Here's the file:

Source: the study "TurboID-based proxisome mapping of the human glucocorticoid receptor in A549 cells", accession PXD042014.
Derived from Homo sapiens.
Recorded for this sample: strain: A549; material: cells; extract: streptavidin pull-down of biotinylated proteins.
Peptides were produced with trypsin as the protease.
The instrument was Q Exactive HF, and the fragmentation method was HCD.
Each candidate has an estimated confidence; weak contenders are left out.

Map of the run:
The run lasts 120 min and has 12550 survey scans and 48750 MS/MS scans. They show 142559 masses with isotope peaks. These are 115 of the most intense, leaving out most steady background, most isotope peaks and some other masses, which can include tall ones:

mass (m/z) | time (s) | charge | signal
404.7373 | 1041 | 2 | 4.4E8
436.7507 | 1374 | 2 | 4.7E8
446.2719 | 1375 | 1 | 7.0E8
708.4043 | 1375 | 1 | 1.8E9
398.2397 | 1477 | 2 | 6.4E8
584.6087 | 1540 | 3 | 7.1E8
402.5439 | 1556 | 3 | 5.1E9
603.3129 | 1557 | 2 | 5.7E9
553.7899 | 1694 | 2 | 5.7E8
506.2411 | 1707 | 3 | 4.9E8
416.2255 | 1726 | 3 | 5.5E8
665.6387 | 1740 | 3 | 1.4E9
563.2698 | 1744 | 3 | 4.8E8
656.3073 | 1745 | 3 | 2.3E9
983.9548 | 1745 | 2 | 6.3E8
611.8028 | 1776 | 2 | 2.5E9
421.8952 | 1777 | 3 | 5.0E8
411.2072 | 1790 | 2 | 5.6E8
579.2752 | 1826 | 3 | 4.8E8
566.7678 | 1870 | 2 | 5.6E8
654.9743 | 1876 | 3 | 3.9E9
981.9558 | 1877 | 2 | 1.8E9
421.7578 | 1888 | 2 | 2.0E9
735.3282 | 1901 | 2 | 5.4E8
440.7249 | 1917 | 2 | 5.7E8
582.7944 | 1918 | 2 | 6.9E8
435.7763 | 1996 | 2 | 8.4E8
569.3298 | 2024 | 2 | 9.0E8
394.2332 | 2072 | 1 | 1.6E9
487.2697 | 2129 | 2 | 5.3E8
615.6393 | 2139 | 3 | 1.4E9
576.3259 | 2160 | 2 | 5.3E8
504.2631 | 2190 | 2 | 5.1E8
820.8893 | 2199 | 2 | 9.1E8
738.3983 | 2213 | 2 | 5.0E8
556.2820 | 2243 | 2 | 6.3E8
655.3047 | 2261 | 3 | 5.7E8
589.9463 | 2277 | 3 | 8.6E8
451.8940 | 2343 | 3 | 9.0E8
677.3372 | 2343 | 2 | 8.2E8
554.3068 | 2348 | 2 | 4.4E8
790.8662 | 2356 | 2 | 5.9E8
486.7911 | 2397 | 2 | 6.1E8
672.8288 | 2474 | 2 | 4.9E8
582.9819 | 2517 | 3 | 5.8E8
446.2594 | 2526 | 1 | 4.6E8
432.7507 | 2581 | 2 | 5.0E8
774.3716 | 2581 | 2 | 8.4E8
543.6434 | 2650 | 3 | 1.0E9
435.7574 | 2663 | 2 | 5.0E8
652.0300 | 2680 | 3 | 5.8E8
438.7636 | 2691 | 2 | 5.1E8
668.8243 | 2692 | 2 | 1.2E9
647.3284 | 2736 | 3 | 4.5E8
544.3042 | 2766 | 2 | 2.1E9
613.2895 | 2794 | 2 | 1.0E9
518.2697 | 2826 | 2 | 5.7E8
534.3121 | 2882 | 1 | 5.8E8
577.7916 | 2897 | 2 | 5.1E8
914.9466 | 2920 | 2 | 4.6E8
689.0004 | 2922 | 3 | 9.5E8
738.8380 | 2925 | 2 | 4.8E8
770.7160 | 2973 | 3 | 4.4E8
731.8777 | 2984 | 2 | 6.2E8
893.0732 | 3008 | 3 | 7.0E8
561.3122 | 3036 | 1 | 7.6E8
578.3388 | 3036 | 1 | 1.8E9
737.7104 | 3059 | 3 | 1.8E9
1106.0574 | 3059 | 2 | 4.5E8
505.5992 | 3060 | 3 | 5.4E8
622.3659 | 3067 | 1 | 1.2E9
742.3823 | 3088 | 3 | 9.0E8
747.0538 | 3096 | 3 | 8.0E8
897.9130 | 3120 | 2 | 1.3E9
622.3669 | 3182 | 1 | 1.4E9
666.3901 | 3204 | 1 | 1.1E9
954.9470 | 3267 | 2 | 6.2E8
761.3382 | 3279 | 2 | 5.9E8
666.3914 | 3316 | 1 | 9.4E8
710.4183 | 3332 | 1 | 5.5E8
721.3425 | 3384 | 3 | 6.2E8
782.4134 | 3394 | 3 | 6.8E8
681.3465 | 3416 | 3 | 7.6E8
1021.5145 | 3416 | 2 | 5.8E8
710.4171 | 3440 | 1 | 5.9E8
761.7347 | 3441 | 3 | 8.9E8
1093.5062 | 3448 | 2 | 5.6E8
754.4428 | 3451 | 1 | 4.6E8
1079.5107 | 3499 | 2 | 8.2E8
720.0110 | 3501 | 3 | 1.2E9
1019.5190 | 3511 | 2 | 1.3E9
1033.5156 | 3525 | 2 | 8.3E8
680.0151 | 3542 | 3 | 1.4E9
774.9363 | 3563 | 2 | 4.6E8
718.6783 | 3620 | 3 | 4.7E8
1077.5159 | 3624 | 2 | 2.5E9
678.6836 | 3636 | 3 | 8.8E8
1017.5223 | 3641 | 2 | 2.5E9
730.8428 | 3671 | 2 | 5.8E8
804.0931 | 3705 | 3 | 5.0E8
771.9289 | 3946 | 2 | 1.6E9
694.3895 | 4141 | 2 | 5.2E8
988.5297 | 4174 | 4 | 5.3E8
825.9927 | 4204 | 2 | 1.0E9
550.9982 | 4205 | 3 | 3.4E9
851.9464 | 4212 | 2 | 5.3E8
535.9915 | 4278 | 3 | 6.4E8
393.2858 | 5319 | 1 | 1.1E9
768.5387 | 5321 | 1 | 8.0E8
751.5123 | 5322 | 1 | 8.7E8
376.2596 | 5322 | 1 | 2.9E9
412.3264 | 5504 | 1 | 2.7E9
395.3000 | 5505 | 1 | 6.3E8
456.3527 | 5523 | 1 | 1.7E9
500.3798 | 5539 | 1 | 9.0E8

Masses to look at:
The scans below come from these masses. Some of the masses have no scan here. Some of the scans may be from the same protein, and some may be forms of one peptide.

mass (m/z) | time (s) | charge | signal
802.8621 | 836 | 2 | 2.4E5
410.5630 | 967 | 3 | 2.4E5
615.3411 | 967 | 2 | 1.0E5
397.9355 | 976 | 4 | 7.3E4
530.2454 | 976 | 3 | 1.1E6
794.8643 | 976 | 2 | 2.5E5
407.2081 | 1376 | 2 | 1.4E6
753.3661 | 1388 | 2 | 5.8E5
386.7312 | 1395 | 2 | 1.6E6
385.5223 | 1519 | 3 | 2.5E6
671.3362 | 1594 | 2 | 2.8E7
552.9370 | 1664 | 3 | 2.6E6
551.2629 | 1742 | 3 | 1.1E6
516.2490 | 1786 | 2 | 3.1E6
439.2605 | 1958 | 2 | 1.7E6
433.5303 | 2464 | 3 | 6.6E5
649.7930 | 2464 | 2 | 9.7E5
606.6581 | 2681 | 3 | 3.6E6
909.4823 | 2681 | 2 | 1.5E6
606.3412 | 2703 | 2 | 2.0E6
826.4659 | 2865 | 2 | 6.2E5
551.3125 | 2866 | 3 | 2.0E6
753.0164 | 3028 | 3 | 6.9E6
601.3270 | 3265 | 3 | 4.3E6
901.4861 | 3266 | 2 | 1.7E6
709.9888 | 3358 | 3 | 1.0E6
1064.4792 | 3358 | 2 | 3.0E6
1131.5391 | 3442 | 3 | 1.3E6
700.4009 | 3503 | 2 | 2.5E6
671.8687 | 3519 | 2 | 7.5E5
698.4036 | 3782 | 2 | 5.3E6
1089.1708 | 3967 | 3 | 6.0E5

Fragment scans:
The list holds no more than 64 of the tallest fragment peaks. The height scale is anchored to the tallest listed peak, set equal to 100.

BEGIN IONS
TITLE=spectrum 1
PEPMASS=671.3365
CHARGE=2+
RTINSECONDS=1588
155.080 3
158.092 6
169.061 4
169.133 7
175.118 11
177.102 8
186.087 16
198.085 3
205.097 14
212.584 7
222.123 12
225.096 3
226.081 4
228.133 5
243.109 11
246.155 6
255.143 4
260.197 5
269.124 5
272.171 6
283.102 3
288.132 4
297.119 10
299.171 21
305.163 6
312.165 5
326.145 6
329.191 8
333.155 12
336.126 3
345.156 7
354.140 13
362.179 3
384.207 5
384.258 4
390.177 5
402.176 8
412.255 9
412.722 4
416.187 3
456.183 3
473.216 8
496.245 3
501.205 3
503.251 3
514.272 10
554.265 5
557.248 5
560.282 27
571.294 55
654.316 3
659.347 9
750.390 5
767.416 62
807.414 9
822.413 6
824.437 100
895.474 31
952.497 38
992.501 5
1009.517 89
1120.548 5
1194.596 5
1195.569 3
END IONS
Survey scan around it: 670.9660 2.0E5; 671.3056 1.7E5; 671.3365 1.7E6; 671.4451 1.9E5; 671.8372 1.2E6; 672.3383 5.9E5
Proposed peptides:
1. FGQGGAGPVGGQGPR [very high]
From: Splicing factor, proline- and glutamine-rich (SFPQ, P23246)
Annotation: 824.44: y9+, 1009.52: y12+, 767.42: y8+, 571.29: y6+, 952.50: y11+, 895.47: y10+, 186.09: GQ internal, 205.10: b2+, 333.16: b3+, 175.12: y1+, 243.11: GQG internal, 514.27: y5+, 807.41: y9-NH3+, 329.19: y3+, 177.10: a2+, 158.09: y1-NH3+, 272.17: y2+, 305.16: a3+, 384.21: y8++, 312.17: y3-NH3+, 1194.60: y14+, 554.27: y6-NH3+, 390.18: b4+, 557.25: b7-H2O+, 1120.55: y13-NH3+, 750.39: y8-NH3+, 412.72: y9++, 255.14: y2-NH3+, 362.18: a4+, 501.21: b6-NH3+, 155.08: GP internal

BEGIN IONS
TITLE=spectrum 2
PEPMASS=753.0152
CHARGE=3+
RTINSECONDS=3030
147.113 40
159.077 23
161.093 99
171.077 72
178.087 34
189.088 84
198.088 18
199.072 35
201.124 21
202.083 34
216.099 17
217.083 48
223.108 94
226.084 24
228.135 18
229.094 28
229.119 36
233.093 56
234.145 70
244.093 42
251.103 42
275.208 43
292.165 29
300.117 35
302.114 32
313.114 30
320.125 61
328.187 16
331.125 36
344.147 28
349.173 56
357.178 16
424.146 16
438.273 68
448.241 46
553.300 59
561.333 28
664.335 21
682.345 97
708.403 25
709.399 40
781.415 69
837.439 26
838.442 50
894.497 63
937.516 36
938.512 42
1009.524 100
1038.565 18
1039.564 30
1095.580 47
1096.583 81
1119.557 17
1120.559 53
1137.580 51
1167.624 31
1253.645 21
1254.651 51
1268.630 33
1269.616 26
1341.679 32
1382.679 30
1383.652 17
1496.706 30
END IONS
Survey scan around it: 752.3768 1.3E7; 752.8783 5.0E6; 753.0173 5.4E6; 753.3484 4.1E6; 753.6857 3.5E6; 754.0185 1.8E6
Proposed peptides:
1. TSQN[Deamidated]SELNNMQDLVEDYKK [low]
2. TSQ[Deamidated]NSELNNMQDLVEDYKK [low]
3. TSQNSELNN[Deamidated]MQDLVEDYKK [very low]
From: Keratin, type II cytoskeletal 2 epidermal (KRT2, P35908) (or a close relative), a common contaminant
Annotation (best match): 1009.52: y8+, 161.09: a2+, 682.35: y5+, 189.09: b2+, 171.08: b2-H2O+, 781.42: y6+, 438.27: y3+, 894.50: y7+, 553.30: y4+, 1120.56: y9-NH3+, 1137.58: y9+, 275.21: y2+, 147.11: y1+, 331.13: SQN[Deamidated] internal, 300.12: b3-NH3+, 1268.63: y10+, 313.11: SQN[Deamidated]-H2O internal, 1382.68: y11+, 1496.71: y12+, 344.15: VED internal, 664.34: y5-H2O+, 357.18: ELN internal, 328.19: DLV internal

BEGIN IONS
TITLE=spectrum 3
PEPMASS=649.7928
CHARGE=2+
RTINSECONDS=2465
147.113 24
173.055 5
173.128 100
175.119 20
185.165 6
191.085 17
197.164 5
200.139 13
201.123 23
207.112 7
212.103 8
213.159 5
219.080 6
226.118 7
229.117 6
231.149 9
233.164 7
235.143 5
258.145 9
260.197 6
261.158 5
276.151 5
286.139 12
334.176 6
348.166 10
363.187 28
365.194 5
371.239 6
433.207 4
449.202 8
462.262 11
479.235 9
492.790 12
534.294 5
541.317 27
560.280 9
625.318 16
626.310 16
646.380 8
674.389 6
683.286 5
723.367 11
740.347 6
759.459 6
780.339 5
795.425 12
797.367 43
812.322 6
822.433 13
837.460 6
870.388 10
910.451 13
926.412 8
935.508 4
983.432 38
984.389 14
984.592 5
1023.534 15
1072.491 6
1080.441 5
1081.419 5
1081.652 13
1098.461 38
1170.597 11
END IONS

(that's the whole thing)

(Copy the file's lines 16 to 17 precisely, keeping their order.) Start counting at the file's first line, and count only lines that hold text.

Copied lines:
402.5439 | 1556 | 3 | 5.1E9
603.3129 | 1557 | 2 | 5.7E9